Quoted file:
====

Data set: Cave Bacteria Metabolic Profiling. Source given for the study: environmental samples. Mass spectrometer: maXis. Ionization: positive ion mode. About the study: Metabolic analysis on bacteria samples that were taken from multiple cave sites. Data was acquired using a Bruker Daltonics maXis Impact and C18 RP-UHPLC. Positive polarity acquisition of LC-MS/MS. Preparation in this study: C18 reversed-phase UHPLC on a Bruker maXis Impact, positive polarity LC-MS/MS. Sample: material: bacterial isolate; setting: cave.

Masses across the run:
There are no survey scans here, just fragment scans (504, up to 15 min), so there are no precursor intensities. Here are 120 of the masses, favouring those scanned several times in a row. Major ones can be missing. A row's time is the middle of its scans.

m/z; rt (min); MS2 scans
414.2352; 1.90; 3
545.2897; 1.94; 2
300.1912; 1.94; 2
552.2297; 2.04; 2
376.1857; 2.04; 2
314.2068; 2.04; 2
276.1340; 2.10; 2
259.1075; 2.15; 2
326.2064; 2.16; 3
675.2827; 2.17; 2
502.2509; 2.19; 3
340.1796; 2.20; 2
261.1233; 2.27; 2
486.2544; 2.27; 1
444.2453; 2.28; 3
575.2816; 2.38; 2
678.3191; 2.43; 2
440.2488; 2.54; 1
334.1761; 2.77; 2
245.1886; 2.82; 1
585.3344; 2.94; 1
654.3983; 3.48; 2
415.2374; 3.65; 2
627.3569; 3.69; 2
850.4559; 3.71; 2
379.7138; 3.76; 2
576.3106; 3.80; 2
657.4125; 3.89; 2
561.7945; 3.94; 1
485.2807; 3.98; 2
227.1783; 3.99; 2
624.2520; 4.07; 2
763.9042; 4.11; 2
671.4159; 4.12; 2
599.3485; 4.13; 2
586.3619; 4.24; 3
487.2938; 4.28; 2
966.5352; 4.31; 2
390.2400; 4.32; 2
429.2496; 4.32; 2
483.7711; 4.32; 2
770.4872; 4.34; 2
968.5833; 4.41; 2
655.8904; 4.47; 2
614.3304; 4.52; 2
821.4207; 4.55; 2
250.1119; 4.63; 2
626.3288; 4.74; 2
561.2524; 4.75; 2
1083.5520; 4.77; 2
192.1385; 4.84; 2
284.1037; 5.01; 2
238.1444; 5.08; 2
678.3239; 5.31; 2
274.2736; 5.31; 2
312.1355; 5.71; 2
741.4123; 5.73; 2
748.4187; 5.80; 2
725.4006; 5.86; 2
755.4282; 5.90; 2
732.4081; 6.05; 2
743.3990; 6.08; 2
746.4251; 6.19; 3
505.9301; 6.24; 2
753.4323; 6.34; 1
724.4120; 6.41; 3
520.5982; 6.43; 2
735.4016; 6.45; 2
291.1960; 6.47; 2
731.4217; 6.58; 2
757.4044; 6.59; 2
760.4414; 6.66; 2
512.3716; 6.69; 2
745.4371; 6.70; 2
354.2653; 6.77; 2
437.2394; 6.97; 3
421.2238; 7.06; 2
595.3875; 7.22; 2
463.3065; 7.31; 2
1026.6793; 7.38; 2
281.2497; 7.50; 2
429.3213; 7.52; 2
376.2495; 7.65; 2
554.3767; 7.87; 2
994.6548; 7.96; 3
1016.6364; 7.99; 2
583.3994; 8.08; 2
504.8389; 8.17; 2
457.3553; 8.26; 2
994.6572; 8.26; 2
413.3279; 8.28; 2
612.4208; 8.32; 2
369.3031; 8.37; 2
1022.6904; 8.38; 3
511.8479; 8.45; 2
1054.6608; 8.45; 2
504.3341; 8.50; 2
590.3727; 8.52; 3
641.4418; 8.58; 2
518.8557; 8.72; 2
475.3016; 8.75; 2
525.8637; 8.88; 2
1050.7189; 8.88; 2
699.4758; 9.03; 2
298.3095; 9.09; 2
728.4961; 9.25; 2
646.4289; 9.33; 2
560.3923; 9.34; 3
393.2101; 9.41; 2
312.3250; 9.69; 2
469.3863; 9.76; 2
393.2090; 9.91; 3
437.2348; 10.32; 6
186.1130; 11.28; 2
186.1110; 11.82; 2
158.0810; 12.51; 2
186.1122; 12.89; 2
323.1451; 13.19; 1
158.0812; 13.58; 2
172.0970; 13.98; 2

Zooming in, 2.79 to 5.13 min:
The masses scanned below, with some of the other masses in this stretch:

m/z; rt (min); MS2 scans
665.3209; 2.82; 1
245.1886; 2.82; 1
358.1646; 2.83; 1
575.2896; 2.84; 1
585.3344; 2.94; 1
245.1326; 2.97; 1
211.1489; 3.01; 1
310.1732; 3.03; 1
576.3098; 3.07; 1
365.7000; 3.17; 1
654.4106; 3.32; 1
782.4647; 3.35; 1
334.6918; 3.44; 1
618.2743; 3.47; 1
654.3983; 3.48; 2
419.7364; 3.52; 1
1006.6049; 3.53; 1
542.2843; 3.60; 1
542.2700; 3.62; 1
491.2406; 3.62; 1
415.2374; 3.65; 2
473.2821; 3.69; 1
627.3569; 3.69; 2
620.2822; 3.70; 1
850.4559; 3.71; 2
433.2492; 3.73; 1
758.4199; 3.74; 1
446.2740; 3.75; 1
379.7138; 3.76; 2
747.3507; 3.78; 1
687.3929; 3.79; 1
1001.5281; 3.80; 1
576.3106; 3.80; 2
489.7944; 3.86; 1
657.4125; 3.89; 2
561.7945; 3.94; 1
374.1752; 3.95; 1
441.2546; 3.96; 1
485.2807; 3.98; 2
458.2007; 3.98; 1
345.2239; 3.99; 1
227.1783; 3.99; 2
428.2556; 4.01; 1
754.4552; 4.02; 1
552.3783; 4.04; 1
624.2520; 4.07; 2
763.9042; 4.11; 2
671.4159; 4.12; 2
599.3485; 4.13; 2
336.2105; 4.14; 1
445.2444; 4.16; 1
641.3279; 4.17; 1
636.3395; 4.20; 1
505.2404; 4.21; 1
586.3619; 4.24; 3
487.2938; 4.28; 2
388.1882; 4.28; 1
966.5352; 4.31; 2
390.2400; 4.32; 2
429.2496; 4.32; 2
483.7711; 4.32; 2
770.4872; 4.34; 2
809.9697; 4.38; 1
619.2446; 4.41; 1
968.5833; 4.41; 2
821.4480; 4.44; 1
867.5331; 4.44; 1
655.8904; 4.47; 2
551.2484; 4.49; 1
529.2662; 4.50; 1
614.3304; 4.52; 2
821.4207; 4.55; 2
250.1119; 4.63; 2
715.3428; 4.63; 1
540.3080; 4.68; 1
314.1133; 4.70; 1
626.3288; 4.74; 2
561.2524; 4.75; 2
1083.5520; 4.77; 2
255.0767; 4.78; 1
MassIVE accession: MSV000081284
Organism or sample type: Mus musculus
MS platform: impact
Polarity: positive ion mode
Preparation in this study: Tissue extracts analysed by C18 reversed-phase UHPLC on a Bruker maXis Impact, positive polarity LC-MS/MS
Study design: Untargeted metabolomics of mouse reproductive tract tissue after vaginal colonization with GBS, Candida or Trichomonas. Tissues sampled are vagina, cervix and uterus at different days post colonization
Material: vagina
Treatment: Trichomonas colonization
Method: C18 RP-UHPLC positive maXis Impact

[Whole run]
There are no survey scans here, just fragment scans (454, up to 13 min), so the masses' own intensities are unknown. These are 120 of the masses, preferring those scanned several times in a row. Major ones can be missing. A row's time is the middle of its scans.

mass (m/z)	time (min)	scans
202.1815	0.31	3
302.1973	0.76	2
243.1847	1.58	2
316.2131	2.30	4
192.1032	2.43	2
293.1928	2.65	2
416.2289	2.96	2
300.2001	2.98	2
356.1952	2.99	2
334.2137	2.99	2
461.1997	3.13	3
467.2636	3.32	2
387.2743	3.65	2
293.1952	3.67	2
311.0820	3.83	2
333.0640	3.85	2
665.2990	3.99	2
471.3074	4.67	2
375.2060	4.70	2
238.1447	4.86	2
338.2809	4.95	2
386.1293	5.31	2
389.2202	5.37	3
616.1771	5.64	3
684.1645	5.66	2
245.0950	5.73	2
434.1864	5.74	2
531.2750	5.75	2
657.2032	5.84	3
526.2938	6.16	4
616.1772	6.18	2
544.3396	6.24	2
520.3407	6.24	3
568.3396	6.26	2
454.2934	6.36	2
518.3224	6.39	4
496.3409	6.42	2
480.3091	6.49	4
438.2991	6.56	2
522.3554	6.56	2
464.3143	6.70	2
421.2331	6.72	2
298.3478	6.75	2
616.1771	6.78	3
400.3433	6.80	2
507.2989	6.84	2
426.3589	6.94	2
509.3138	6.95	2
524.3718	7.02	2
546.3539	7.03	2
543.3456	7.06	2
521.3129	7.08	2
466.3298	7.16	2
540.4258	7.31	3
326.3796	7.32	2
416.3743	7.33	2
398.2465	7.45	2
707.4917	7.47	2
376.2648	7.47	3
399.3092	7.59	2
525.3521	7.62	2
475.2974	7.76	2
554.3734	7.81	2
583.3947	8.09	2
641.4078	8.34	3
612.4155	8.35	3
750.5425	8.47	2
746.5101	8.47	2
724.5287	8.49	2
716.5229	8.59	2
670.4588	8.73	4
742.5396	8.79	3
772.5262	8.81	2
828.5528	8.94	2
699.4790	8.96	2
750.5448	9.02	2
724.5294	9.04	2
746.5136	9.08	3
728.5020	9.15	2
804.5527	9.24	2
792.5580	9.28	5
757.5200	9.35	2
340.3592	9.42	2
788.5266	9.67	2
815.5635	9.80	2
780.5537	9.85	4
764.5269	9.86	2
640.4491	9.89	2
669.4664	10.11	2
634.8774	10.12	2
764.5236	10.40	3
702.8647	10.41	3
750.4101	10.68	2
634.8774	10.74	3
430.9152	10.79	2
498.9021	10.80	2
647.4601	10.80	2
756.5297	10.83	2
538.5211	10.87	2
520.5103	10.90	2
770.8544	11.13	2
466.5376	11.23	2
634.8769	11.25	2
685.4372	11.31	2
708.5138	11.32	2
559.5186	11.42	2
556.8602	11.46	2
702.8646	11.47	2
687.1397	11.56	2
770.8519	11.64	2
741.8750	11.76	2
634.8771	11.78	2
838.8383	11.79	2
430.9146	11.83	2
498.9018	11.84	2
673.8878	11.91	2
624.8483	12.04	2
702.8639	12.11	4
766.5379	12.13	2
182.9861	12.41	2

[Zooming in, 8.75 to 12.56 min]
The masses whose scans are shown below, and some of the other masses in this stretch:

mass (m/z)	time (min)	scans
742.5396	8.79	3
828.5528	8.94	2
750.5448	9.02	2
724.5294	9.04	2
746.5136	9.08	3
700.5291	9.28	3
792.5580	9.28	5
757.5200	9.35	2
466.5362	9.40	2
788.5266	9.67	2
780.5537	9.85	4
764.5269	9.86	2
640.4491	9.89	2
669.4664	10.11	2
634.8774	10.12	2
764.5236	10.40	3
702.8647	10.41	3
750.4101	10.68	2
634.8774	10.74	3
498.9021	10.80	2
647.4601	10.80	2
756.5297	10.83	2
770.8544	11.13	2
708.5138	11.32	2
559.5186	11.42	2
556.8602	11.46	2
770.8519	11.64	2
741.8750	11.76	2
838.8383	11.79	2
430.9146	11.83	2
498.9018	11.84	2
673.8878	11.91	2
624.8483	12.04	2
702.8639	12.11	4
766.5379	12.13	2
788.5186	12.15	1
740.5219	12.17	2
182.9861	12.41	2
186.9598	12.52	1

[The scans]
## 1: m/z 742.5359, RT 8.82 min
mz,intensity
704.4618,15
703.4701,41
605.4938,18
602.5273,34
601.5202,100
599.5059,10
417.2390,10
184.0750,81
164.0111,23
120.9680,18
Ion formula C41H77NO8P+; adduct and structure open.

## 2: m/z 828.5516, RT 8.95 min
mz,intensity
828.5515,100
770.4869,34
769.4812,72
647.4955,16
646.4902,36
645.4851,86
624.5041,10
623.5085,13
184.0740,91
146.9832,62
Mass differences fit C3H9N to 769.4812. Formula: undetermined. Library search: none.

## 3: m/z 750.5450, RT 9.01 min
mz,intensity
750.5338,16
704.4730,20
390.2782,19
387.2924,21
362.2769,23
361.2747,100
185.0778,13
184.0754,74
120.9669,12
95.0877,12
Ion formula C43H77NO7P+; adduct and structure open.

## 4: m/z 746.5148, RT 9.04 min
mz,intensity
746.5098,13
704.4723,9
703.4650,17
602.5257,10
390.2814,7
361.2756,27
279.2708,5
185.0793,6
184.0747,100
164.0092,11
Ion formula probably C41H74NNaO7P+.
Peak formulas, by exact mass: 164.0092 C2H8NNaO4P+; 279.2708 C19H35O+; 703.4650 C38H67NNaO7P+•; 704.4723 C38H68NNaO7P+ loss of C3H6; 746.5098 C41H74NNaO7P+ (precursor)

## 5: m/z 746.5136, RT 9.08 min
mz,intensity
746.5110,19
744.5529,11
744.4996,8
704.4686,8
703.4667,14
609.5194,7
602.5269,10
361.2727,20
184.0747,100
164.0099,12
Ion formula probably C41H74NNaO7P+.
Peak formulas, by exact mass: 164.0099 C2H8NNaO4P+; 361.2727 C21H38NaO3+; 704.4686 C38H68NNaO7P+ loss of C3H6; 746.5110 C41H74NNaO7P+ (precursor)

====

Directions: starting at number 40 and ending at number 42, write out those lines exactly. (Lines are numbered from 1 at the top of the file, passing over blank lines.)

586.3619; 4.24; 3
487.2938; 4.28; 2
966.5352; 4.31; 2